Pablo Ráez's message is still having an effect and the number of new bone marrow donors who registered in Malaga province last year was 300 per cent higher than expected.
Pablo, a young man from Marbella who died of leukaemia in February last year, inspired numerous people to join his campaign for bone marrow donors, and his story went viral on social media.
Andalucía now has more bone marrow donors than any other region of Spain, says Isidro Prat, the director of the Regional Blood Transfusion Centre (CRTS), which registers and manages these donations in Andalucía.
By the end of November last year, 19,079 people in the region had registered as donors, and the number had risen to over 20,000 by the end of the year. In Malaga there were about 2,700 new donors (2,589 at the end of November). The original aim had been to reach 861. For Andalucía as a whole, the target was 4,463 donors.
Although these figures were lower than those of 2016, in Andalucía and in Malaga, they are still “spectacular, fabulous,” and all thanks to Pablo Ráez, says Isidro Prat. In 2016, Andalucía had 33,951 donors in total, of whom 11,201 lived in Malaga.
Anyone who is interested in becoming a bone marrow donor has to be between the ages of 18 and 55, healthy, and undergo a blood test. Experts say the ideal donor is young, between 18 and the early 30s, because at that age there is more chance of them proving compatible with a patient who needs a transplant.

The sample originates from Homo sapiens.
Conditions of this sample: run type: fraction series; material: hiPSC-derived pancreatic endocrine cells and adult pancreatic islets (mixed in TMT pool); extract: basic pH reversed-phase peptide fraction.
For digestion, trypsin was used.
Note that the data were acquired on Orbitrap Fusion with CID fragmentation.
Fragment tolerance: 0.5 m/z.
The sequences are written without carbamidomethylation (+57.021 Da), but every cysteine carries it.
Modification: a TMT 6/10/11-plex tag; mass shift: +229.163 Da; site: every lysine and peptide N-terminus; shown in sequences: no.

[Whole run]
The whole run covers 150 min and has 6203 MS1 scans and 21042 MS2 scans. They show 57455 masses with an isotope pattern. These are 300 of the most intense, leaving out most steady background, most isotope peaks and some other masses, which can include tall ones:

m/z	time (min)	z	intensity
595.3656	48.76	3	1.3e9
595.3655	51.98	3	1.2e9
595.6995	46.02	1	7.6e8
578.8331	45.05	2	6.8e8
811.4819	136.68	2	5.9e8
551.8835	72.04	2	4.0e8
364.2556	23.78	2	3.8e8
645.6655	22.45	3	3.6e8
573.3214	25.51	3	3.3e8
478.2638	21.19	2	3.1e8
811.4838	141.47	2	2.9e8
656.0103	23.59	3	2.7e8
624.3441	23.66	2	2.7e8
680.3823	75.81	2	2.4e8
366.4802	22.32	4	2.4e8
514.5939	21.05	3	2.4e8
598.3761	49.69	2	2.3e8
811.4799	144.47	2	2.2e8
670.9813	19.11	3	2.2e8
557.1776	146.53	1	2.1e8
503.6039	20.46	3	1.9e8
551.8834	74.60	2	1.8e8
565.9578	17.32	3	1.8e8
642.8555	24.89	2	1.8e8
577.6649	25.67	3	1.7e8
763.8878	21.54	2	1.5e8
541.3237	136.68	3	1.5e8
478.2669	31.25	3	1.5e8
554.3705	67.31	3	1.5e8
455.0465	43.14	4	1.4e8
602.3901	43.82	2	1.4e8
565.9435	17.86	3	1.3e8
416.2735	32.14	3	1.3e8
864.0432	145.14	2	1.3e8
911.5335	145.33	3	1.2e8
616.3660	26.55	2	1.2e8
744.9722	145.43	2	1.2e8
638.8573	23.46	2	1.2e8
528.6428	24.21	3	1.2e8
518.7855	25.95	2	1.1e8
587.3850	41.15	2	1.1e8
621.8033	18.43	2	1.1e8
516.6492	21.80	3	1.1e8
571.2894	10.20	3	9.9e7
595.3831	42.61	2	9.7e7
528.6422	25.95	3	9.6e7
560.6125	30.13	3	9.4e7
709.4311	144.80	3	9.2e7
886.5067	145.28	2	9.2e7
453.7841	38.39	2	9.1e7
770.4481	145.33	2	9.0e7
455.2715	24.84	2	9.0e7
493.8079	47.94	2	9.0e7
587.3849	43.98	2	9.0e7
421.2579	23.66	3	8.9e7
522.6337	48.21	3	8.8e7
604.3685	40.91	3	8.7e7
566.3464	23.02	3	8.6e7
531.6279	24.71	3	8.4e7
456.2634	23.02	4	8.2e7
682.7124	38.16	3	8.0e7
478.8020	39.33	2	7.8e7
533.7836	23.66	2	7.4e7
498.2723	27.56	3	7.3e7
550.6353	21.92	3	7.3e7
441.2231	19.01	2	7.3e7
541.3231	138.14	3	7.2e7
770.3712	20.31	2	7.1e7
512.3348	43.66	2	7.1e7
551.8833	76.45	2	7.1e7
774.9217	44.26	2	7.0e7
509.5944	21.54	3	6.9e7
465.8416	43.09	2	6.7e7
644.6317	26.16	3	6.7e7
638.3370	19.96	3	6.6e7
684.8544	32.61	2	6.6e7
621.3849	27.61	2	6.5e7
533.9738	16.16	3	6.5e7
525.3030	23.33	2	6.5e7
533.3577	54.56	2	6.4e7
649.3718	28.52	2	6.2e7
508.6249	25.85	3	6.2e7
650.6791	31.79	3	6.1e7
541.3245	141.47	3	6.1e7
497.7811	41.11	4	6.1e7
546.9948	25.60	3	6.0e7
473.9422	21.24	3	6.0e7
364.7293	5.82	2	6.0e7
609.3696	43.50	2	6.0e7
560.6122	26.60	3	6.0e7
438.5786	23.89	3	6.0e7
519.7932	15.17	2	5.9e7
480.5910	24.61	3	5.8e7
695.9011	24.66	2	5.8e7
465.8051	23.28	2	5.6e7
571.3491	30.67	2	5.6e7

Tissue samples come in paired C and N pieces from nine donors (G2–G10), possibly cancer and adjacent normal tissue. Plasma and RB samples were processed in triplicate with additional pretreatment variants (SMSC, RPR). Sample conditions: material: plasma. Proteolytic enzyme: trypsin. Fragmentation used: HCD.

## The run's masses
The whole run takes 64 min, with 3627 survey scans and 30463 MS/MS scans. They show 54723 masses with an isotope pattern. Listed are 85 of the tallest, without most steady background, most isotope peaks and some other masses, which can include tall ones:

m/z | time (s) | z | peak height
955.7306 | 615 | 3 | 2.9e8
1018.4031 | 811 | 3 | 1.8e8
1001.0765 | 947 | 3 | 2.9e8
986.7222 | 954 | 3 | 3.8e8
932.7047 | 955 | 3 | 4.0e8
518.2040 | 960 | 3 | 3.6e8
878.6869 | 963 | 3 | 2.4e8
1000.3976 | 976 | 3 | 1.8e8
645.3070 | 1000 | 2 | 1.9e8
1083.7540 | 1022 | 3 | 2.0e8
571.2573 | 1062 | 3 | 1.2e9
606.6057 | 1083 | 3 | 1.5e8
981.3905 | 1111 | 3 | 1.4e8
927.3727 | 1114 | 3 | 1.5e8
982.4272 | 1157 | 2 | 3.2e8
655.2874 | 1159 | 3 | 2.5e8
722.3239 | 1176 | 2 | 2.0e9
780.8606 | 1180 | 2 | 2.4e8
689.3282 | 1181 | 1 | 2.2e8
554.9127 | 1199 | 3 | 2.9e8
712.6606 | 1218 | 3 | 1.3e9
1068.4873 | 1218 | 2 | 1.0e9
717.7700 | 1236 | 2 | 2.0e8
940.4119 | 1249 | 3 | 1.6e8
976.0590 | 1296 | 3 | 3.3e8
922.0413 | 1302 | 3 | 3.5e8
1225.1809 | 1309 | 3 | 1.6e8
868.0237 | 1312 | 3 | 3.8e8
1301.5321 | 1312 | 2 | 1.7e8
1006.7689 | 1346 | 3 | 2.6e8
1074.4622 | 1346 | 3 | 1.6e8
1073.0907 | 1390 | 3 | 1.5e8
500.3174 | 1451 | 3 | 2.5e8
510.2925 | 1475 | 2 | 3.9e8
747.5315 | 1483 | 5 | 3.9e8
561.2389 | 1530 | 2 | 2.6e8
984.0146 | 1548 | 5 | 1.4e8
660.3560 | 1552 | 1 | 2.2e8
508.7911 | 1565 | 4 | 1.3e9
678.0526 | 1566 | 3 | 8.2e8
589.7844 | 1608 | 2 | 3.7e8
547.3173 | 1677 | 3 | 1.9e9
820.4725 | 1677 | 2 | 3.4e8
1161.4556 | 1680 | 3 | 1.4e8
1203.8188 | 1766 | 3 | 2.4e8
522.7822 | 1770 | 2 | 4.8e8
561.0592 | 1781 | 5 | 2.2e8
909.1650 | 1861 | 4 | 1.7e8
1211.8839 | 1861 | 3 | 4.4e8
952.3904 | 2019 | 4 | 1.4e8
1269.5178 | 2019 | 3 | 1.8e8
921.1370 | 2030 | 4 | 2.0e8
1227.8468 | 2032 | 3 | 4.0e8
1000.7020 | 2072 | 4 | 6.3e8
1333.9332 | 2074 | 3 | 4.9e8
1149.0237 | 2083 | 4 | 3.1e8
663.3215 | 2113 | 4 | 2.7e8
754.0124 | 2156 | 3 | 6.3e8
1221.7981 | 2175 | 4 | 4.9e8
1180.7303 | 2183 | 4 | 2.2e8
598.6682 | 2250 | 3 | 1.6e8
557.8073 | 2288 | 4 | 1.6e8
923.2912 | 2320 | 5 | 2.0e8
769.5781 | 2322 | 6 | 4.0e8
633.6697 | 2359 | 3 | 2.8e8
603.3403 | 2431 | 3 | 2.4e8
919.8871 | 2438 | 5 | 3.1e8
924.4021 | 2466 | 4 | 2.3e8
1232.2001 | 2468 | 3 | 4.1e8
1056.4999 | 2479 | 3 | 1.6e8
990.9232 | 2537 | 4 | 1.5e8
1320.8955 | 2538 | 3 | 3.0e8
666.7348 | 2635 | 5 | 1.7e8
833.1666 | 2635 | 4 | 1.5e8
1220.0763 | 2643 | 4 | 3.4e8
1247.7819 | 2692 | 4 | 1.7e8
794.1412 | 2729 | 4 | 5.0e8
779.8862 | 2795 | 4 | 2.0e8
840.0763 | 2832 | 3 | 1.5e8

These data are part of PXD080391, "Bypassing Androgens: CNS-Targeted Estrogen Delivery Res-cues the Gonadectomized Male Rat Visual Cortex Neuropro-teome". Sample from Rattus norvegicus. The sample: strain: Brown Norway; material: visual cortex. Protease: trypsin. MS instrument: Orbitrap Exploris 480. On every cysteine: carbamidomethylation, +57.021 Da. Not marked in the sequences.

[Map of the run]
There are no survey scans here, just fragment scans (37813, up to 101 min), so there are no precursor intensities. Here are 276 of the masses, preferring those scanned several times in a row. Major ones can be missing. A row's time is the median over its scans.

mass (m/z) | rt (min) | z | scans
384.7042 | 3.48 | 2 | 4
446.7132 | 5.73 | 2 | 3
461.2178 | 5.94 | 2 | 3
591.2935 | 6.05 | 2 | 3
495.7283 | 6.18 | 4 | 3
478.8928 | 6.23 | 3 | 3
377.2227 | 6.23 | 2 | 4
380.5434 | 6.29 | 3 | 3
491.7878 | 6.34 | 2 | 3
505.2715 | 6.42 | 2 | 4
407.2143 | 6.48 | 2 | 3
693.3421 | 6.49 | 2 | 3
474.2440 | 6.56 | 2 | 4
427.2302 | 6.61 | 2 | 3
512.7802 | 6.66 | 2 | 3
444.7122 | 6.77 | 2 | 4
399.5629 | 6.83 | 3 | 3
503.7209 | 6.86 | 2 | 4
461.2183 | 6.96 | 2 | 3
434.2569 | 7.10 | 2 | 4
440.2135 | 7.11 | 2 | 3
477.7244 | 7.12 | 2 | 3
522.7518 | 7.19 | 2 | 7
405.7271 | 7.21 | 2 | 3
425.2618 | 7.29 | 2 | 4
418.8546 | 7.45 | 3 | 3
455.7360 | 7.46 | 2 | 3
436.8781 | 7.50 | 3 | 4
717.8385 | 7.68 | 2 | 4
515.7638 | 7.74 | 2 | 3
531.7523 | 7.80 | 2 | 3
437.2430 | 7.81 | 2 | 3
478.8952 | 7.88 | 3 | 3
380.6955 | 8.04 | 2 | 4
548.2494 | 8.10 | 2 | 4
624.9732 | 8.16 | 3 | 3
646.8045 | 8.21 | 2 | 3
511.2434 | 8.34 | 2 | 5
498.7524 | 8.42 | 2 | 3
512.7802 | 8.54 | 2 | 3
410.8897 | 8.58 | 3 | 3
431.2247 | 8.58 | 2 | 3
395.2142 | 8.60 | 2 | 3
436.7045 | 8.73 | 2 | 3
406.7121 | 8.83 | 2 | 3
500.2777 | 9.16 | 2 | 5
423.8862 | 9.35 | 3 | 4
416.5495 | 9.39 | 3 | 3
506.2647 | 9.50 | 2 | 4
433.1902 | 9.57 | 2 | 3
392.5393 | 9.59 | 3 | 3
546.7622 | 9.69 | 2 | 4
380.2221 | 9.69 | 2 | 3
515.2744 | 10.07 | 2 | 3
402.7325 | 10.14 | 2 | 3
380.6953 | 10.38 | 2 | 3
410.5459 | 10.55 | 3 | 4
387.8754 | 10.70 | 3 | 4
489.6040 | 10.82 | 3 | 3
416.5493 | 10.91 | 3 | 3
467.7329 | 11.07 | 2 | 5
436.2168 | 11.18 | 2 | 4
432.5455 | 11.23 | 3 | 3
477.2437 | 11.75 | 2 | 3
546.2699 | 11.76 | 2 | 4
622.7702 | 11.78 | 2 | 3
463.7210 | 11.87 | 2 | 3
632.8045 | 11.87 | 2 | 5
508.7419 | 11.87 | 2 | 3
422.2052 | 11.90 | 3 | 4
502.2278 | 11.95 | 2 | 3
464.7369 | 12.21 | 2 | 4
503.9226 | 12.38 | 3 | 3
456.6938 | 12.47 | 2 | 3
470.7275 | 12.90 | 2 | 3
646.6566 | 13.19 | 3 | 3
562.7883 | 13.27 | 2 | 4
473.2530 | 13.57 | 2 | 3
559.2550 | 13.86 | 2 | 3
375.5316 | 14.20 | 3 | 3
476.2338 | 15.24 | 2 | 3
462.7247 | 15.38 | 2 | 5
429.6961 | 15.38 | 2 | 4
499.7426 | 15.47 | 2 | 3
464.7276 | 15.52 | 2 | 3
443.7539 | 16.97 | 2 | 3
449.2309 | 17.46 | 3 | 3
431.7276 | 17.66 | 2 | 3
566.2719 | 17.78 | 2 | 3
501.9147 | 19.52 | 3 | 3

The altruistic act of donating bone marrow offers people with leukaemia, tumours and other blood diseases the chance to have the transplant they need. The donors' details are on a register and if they are compatible with a patient they are phoned and asked to come to the hospital so that the bone marrow can be extracted. If they are happy to go ahead, they are given a blood test and asked to sign a consent form in the presence of a witness and a doctor, or two witnesses if the communication is by telephone.
The worldwide register of bone marrow donors offers a 90 per cent chance that the patients who need a transplant will be able to have one. The important factor is that the donor and recipient are compatible. The average time from the start of the process until a bone marrow implant takes place is about three months.
There are two ways of extracting the bone marrow. The first involves removing it via an injection in the hip, which is done in a sterile operating theatre. The other way is through the peripheral blood: the donor is given a treatment to stimulate the production of their bone marrow, a method known as apheresis, to obtain the cells which are produced. The extraction normally takes place the following day. The donor can go home once the apheresis is finished.
In Malaga province, the donations take place at the Carlos Haya regional hospital. The product extracted from the donor is analysed, preserved and sent to the hospital where the patient who needs the transplant is waiting. The whole process is extremely well coordinated, says Dr Prat.